So are there any transactions on 1 January? Why yes. Yes there are. 18 of them to be precise:

Screen Shot 2018-09-20 at 6.59.43 PM

d) So is XRP an “independent digital asset?”

The terms “independent” and “digital asset” are not defined when used by Ripple, so rather than go back and forth about semantics all day, I suggest we simply ask a different question.

The question that really should be asked is “Is calling XRP an ‘independent digital asset’ potentially misleading given the factual matrix surrounding its creation and issuance?” This is a question I cannot answer; you, dear reader, will have to do that for yourself. Our information, available from public documents and block explorers, tells us:

  • The “Official Ledger” did not exist on 17 September 2012.
  • I assume the “Official Ledger” is the XRP everyone uses today. Indeed, it can have no other meaning. In that case, transaction data on the Official Ledger shows that it did not exist until 1 January 2013.
  • On 1 January 2013, Ripple Labs very likely owned all right, title and interest in the software on which the Official Ledger was being run that had been generated by its founding team. If they covered their bases Ripple Labs will also have owned all the IP contributed by any other team members, e.g. David Schwartz.
  • On the launch date, Ripple Labs owned 80% of the tokens on the network, being 80 billion tokens.
  • The tokens were called “Ripple Credits.” As in Ripple Labs, the company.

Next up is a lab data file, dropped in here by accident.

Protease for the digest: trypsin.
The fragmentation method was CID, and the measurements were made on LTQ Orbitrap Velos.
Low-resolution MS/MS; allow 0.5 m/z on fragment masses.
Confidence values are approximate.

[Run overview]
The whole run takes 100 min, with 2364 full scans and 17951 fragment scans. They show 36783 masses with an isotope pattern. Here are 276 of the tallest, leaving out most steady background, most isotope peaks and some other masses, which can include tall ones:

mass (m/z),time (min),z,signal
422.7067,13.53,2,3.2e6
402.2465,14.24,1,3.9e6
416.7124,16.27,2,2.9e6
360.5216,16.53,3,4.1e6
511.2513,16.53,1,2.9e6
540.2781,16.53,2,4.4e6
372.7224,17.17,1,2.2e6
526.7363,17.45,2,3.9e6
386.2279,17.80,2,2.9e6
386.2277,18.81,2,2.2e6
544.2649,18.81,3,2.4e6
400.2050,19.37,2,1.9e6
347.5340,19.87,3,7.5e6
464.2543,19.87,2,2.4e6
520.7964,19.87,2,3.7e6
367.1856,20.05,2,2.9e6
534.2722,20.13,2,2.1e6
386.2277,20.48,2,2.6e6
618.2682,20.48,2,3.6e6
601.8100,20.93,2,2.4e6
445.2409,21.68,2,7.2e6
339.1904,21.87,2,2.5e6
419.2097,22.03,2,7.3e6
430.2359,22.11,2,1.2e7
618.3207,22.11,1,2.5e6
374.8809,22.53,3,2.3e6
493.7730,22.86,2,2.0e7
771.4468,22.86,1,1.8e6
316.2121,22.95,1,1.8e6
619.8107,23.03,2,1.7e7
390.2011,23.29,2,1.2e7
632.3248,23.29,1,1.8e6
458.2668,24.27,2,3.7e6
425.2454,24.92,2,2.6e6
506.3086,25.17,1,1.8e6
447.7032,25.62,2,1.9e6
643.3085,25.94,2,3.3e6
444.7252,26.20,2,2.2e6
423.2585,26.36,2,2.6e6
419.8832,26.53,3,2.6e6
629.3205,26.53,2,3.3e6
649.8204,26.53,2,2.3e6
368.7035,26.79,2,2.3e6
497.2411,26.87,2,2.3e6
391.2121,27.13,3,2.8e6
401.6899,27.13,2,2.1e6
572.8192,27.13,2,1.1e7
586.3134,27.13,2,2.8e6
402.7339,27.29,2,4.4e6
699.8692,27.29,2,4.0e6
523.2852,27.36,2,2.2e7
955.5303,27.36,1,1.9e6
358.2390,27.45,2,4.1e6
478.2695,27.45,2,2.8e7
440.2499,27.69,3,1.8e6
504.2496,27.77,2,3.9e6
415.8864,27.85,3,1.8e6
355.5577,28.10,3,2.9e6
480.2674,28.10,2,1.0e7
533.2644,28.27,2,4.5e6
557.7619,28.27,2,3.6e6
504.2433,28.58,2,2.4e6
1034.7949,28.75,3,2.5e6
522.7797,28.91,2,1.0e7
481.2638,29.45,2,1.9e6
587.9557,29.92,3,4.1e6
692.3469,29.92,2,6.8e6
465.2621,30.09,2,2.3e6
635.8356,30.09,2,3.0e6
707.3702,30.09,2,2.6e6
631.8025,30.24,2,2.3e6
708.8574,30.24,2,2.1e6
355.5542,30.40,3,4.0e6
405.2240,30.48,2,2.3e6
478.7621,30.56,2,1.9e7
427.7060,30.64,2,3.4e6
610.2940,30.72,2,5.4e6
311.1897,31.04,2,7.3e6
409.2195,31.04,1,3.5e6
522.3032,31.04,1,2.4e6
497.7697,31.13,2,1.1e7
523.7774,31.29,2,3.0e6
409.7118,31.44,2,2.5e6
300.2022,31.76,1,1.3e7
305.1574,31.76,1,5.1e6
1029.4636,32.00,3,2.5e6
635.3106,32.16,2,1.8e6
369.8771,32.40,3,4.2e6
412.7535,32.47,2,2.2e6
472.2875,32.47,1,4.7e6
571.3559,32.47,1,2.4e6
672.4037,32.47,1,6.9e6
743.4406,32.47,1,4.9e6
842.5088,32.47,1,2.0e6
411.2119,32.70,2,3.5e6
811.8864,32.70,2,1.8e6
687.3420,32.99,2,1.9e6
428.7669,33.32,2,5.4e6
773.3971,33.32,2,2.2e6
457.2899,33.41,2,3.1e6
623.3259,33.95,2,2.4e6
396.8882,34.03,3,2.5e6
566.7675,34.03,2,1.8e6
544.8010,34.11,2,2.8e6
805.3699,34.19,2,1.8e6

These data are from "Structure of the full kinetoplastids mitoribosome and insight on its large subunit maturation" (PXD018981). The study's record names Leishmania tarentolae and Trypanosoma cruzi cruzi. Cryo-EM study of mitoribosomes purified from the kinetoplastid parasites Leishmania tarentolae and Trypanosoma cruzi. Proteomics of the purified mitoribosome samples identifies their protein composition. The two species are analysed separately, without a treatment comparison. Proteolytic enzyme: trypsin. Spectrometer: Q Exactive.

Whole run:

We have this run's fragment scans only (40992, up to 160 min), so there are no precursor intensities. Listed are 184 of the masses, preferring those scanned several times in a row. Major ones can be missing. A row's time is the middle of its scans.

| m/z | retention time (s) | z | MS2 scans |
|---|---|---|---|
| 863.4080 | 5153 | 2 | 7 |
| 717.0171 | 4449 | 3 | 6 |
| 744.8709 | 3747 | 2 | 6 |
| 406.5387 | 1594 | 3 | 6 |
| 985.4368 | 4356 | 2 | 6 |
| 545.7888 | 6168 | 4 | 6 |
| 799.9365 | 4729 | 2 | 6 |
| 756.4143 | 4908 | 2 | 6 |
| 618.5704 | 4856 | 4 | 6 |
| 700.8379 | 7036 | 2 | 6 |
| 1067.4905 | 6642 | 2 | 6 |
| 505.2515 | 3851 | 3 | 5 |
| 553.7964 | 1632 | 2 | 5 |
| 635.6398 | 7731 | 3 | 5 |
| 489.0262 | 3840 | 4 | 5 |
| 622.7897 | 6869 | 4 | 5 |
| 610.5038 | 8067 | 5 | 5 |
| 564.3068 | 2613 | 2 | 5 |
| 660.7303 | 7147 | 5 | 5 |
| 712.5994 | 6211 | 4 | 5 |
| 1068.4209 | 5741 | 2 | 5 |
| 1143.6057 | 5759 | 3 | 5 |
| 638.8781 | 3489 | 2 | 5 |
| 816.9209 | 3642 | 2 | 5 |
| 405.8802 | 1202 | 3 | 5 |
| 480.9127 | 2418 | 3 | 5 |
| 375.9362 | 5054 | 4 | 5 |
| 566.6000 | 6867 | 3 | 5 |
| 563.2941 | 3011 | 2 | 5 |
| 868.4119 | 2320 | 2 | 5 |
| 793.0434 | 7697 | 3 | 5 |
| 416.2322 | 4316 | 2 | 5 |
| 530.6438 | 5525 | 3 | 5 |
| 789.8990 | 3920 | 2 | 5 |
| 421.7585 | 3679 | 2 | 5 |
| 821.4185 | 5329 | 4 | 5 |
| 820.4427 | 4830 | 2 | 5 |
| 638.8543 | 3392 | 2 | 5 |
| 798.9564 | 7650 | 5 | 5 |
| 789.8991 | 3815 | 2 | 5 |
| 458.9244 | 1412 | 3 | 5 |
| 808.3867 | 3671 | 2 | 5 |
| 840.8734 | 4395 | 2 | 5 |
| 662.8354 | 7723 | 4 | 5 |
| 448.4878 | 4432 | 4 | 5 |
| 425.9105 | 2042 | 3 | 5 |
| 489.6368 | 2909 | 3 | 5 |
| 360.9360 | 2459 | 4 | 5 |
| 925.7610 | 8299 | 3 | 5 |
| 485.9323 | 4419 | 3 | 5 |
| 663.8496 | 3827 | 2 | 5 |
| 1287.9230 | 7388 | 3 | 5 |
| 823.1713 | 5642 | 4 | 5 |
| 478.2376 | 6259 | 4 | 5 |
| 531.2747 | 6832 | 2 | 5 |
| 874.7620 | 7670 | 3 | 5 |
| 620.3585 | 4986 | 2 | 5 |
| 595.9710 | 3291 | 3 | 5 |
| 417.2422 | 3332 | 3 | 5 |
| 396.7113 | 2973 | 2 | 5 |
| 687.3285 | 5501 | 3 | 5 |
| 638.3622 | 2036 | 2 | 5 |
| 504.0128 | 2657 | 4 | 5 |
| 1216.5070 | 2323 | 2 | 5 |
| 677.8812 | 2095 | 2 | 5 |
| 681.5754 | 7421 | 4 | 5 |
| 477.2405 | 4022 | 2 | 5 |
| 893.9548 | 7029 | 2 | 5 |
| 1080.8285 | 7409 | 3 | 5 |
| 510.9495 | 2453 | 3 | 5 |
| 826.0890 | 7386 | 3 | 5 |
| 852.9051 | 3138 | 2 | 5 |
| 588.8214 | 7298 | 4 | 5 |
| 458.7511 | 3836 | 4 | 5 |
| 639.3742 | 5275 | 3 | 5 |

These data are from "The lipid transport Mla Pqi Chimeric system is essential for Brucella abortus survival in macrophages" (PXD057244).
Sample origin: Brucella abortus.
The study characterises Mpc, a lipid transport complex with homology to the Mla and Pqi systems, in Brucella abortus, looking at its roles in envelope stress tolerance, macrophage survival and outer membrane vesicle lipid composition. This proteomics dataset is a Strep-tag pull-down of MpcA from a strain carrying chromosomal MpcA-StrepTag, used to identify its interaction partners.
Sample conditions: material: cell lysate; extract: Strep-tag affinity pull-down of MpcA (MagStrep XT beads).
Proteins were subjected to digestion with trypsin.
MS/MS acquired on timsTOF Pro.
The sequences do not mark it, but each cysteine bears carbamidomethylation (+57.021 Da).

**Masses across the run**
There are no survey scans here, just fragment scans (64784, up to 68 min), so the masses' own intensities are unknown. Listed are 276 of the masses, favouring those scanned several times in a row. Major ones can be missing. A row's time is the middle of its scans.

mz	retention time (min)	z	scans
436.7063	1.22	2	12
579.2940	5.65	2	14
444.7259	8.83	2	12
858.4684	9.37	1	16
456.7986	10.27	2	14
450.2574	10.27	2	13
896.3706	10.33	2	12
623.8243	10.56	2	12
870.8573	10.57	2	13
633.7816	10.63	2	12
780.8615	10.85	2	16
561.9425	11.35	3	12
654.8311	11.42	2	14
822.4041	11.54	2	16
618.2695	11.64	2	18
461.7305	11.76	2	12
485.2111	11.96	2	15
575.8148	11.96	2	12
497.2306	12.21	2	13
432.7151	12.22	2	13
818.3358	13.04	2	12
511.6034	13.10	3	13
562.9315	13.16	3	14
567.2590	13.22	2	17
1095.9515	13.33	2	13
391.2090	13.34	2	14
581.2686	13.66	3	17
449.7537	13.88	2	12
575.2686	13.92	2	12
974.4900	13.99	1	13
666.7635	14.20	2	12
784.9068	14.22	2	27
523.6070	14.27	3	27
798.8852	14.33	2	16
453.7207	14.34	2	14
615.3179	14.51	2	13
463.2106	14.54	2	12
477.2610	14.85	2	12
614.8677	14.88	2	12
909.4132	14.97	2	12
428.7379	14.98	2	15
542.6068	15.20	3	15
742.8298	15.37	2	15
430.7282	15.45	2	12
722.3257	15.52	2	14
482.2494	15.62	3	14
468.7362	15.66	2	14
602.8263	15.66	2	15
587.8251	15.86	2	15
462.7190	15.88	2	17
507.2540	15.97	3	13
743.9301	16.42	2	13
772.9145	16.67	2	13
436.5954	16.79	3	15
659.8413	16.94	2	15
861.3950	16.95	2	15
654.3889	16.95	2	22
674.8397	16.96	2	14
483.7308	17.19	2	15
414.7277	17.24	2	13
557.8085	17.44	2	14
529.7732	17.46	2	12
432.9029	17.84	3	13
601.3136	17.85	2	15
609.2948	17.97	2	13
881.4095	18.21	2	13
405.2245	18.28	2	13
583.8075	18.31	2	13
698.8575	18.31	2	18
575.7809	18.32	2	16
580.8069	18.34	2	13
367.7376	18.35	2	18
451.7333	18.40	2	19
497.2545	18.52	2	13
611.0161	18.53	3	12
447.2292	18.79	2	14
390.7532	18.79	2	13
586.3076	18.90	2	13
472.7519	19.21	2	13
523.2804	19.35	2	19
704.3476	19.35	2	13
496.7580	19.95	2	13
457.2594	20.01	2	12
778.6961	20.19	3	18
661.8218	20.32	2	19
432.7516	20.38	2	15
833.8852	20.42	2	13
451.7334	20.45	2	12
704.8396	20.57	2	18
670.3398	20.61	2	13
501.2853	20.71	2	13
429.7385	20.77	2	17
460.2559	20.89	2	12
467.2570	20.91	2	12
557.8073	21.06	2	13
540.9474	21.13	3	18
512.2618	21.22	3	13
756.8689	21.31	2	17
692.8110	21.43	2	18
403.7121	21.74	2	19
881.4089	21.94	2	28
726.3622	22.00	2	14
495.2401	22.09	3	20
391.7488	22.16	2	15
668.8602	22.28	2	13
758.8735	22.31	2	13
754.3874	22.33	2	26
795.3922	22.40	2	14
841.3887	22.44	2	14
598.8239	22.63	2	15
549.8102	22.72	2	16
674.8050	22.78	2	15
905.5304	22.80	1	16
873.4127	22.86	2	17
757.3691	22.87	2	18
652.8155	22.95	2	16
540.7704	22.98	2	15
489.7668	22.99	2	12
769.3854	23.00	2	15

• To the extent any Ripple Credits tokens owned at one point by Ripple Labs are now being traded by third parties, it is because those tokens were first sold into the public markets by Ripple Labs or otherwise found their way there by some volitional act of Ripple Labs.
  • To the extent any Ripple Credits tokens are being traded at all, these will have at one point been part of contractual arrangements to which Ripple Labs was a party.
  • Any Ripple Credit token on the network was created pursuant to a pre-incorporation agreement, which Ripple Labs appears to have adopted, in relation to which Ripple Labs appears to have been an intended beneficiary and which assigned Ripple Labs the rights in the software with which that Official Ledger was, and any Ripple Credits in it were, to be instantiated.

To really drive the point home about who calls the shots about XRP, look at the branding of the product itself. When I go to Ripple’s website, on the upper right, there’s a heading that says “XRP”…

 Screen Shot 2018-09-20 at 9.40.44 PM.png

…which, if I click through, leads me to a big honking logo reading “XRP…”

Screen Shot 2018-09-20 at 7.13.56 PM

…a brand name owned by none other than… you guessed it!… Ripple Labs. 

Screen Shot 2018-09-20 at 9.14.44 PM

If, in Ryan Zagone’s words,

XRP is open source and… was not created by our company,

…what business, exactly, did Ripple Labs have registering that trademark with the USPTO, thereby representing that Ripple Labs owned that IP, on 17 May 2013 – nearly six months after the network launched on 1 January 2013?

My conclusions